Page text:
In the back of the gallery, one can find the works from D. Nuego who gathers left over packing material like Styrofoam as his media to carve giant monochrome sculptures weighting only a few pounds. Like a true outsider, D. Nuego is not found on the Internet or social media. His mythical creations with Spanish titles appear to be inspired by Mayan art  and refer to animals, objects or places.
The UNO Saint-Claude gallery is a great venue to meditate this month. Two videos ensure a visual as well as auditory experience with the acoustic music composed by Jane Cassidy.

So... Cross the railroad and visit the Arts District Saint Claude, there is more to see ...

photographs by the author: 
"Yaddah Backdrop" from Leslie Friedman
Anita Cook: "ColorWheel, from the InsideOut" from Quilt Series. 

Friday, January 18, 2019

The Art of Curating

If a cursory look can titillate a visitor's interest, ultimately an exhibition's content makes the visit memorable. Hive Mind at Loyola University's Diboll Gallery is a show that offers both: a strong visual impression and a rich compelling display. Curated through the collaborative effort of twenty three undergraduate students, it assembles the works of fifteen graduate artists, and includes paintings, photographs, sculptures, videos and small installations.
The white space on the top floor of the building, above the library, is bathing in natural light on one side and artificial light on the other. Its center is surrounded by a sort of semi-circle walkway. Rendere: Pouring myself out to, 2013, a large piece from Luba Zygarewicz, faces the entrance, floating in the air. The fragile construction made of bee wax with a single word "life" painted in red on it, projects a web-like shadow on the panel behind it. Heaps of colored used tea, remnants from the artist's consumption, are lined up below it. Her second piece found nearby is eye-catching as well. A Thousand Wishes, 2017, is a dress made of used teabags, hanging from the ceiling to the floor, spreading like a train. Starting on the left, a wall text describes the exhibition and provides a list of the artists' and curators' names. Smaller framed works like photographs, prints, watercolors, needlepoint, are hung on the columns supporting the structure and are usually grouped by artists. Sculptures on pedestals fill empty areas, allowing a view on all sides. Peter Barnitz is well represented with five of his unique compositions scattered from the entrance to the back. Three of Esther Murphy's colorful photographs made in 2017, inspired by her year long stay in China, are next to each other, across one of Barnitz's monochrome black work, while a fourth is found further amid works from Michel Varisco and Jenna Knoblach. Lighter, humorous prints from Dianna Sanchez are spread throughout the show. The selected pieces reflect the artists' practices, sometimes with smaller works for Carlie Trosclair, due to the constraints imposed by the space.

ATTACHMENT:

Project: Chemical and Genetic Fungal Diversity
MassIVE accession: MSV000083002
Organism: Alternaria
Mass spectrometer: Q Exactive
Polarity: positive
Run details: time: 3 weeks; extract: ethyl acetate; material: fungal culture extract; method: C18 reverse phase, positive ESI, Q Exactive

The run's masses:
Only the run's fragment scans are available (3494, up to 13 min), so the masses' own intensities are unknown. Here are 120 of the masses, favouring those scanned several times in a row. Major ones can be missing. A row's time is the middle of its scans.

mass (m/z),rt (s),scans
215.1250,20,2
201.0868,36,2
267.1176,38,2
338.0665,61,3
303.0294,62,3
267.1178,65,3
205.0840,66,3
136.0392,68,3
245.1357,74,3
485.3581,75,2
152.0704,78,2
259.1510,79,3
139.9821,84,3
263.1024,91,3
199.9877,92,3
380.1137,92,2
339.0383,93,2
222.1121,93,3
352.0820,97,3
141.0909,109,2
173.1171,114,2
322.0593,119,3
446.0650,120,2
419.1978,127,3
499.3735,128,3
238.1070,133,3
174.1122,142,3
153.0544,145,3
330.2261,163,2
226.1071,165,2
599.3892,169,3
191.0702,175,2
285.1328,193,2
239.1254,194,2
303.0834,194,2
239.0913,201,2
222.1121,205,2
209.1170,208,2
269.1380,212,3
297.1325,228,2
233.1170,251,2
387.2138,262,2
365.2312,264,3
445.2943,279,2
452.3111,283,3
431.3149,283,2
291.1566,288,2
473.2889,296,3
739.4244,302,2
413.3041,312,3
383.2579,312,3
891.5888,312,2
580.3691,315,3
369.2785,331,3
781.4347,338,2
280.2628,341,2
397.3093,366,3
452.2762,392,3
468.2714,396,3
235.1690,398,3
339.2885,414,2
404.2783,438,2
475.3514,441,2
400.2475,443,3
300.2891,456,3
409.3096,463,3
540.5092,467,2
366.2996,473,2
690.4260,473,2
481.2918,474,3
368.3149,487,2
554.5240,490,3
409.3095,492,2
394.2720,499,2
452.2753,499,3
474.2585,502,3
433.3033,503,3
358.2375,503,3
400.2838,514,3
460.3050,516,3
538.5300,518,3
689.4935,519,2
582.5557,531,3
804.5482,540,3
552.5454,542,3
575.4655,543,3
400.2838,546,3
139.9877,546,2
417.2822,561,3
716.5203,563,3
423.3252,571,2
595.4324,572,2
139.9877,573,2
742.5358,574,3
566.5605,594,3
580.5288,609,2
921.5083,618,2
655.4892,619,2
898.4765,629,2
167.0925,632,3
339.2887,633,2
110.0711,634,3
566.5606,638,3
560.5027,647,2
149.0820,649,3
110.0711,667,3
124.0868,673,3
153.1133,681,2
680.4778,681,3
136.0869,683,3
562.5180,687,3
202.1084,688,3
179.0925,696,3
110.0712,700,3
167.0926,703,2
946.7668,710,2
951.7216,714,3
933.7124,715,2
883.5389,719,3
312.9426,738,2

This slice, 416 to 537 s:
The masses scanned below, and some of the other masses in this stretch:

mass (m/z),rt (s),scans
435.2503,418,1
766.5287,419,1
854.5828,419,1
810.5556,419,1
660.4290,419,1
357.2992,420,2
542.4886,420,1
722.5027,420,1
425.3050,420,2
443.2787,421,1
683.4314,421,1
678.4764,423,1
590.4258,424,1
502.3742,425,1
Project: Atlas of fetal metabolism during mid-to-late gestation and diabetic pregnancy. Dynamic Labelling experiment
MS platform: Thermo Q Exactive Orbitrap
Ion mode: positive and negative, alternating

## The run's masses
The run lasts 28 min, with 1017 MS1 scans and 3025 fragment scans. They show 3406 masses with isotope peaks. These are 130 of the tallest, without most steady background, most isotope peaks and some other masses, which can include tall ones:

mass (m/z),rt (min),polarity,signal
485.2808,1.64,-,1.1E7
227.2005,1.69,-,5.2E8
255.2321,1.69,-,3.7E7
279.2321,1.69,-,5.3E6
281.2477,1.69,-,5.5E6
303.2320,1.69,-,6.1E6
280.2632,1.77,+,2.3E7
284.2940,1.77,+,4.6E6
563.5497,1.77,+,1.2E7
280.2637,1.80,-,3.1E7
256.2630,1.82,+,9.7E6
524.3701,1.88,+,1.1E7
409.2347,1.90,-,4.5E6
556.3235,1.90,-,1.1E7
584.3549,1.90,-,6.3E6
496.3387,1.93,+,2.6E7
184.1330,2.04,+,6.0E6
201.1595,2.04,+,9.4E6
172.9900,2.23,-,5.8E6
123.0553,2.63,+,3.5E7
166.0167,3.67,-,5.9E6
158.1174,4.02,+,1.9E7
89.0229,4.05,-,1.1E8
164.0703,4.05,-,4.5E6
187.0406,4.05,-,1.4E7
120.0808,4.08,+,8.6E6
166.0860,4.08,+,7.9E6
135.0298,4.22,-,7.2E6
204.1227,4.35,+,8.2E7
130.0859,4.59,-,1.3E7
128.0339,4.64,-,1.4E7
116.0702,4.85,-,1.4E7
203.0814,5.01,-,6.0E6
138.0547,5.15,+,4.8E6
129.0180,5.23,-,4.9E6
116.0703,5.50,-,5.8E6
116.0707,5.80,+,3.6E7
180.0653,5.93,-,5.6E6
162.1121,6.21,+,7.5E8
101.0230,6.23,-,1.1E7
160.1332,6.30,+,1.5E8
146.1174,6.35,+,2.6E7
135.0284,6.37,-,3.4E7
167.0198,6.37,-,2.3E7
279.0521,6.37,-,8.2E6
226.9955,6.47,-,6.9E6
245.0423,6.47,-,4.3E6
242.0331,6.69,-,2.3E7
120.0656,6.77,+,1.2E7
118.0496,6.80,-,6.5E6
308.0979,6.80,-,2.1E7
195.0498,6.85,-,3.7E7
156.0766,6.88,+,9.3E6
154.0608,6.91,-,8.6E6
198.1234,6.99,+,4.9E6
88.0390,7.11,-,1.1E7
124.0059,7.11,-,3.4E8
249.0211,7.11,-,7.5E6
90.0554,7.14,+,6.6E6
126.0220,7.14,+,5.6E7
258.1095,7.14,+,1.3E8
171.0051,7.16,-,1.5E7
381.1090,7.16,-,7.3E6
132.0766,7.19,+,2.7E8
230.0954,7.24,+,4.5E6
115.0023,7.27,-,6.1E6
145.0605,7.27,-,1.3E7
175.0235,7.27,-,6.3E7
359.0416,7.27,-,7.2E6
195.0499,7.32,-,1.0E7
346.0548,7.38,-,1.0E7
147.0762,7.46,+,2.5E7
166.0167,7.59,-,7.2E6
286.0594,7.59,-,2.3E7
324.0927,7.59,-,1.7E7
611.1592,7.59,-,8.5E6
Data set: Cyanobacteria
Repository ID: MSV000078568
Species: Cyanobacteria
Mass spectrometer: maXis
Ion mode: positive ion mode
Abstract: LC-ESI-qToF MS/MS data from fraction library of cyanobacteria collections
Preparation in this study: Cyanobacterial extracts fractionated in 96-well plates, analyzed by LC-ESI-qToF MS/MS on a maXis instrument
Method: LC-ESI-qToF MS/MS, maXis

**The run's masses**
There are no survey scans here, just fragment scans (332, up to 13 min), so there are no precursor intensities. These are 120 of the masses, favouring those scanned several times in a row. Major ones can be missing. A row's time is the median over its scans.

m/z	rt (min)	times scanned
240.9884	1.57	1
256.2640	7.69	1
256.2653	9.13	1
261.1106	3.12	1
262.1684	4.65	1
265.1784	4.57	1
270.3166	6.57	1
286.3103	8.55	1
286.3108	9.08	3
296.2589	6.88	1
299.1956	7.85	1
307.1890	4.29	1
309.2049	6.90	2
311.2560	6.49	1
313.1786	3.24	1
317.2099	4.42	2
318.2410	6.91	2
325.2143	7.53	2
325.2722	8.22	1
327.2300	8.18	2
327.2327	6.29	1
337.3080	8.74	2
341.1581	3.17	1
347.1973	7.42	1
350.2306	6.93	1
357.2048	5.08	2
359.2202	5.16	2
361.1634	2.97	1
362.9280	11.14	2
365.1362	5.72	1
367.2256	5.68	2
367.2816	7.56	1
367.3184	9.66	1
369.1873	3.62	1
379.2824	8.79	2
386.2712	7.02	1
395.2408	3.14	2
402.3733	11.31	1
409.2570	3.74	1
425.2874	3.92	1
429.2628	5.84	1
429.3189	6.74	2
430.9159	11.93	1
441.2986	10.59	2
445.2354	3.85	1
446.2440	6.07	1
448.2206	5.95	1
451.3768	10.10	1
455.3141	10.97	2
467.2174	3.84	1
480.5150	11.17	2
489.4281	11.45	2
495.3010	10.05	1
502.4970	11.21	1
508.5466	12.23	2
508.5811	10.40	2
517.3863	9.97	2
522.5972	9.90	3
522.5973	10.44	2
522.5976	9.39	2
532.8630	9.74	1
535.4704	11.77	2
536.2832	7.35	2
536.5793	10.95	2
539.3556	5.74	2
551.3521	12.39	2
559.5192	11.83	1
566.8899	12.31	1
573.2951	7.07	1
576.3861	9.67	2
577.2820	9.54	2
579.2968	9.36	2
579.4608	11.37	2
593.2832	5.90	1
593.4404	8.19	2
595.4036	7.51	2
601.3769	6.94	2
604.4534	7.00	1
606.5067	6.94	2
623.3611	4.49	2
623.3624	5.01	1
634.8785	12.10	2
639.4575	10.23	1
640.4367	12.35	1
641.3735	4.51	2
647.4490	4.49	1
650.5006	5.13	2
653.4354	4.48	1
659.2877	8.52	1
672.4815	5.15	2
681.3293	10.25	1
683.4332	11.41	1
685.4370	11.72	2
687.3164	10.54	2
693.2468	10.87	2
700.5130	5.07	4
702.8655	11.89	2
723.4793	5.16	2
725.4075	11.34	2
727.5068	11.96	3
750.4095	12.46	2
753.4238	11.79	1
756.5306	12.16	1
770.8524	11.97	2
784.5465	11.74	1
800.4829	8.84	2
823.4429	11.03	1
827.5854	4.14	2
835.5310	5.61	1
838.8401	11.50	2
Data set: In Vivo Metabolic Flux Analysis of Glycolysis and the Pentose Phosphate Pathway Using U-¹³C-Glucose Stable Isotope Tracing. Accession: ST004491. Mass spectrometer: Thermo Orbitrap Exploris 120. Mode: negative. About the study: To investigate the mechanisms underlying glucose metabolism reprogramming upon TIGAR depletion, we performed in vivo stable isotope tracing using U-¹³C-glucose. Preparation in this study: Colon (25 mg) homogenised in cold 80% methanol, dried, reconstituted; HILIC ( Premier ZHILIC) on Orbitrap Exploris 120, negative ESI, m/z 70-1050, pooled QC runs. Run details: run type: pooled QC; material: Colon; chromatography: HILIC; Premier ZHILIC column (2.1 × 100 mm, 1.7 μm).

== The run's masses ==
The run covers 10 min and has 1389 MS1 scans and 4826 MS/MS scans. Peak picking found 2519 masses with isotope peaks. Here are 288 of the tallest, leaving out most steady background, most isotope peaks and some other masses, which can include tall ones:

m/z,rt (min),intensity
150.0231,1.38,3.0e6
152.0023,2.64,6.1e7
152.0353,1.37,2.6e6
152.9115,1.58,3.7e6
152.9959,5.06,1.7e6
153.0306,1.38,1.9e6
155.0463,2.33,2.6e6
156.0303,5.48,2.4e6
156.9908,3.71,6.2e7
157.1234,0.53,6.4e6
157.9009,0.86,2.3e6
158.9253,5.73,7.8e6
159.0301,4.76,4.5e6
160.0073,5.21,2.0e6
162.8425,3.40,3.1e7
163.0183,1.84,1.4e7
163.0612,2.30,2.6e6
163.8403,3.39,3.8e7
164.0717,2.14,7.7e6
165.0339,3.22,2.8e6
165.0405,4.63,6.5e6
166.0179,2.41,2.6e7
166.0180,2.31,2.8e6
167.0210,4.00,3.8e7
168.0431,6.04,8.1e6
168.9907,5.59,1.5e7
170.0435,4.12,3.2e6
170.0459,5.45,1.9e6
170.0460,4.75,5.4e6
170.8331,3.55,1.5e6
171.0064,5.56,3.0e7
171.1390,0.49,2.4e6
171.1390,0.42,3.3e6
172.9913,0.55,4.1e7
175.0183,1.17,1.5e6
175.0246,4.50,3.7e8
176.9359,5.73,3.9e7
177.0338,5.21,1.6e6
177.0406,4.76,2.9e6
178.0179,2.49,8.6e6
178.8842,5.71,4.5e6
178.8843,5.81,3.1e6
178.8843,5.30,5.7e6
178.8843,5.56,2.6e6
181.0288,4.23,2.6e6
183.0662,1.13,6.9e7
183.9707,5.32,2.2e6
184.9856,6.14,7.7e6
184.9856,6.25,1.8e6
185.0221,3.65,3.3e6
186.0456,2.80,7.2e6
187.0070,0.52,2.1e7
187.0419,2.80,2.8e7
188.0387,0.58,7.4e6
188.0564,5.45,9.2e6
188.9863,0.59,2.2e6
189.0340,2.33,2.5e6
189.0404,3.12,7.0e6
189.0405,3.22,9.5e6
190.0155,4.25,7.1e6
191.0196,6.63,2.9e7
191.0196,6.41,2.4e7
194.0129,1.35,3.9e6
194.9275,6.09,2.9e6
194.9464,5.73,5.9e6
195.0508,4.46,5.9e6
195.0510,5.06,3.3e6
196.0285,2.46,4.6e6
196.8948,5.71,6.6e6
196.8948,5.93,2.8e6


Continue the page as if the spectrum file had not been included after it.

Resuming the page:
The artists are known, some works were previously displayed in other venues, Contemporary Art Center, Ogden Museum of Southern Art, galleries,..., or are available to look at on the web.
The exhibition provides a way to rediscover them in a different context, through the fresh eyes and the hive mind of undergraduate students.

photographs by the author:
Luba Zygarewicz "A Thousand Wishes", 2017
Peter Barnitz "Amid the Strikes" (detail), 2016
Erica Larkin Gaudet "Reclining Figure Maquette", 2018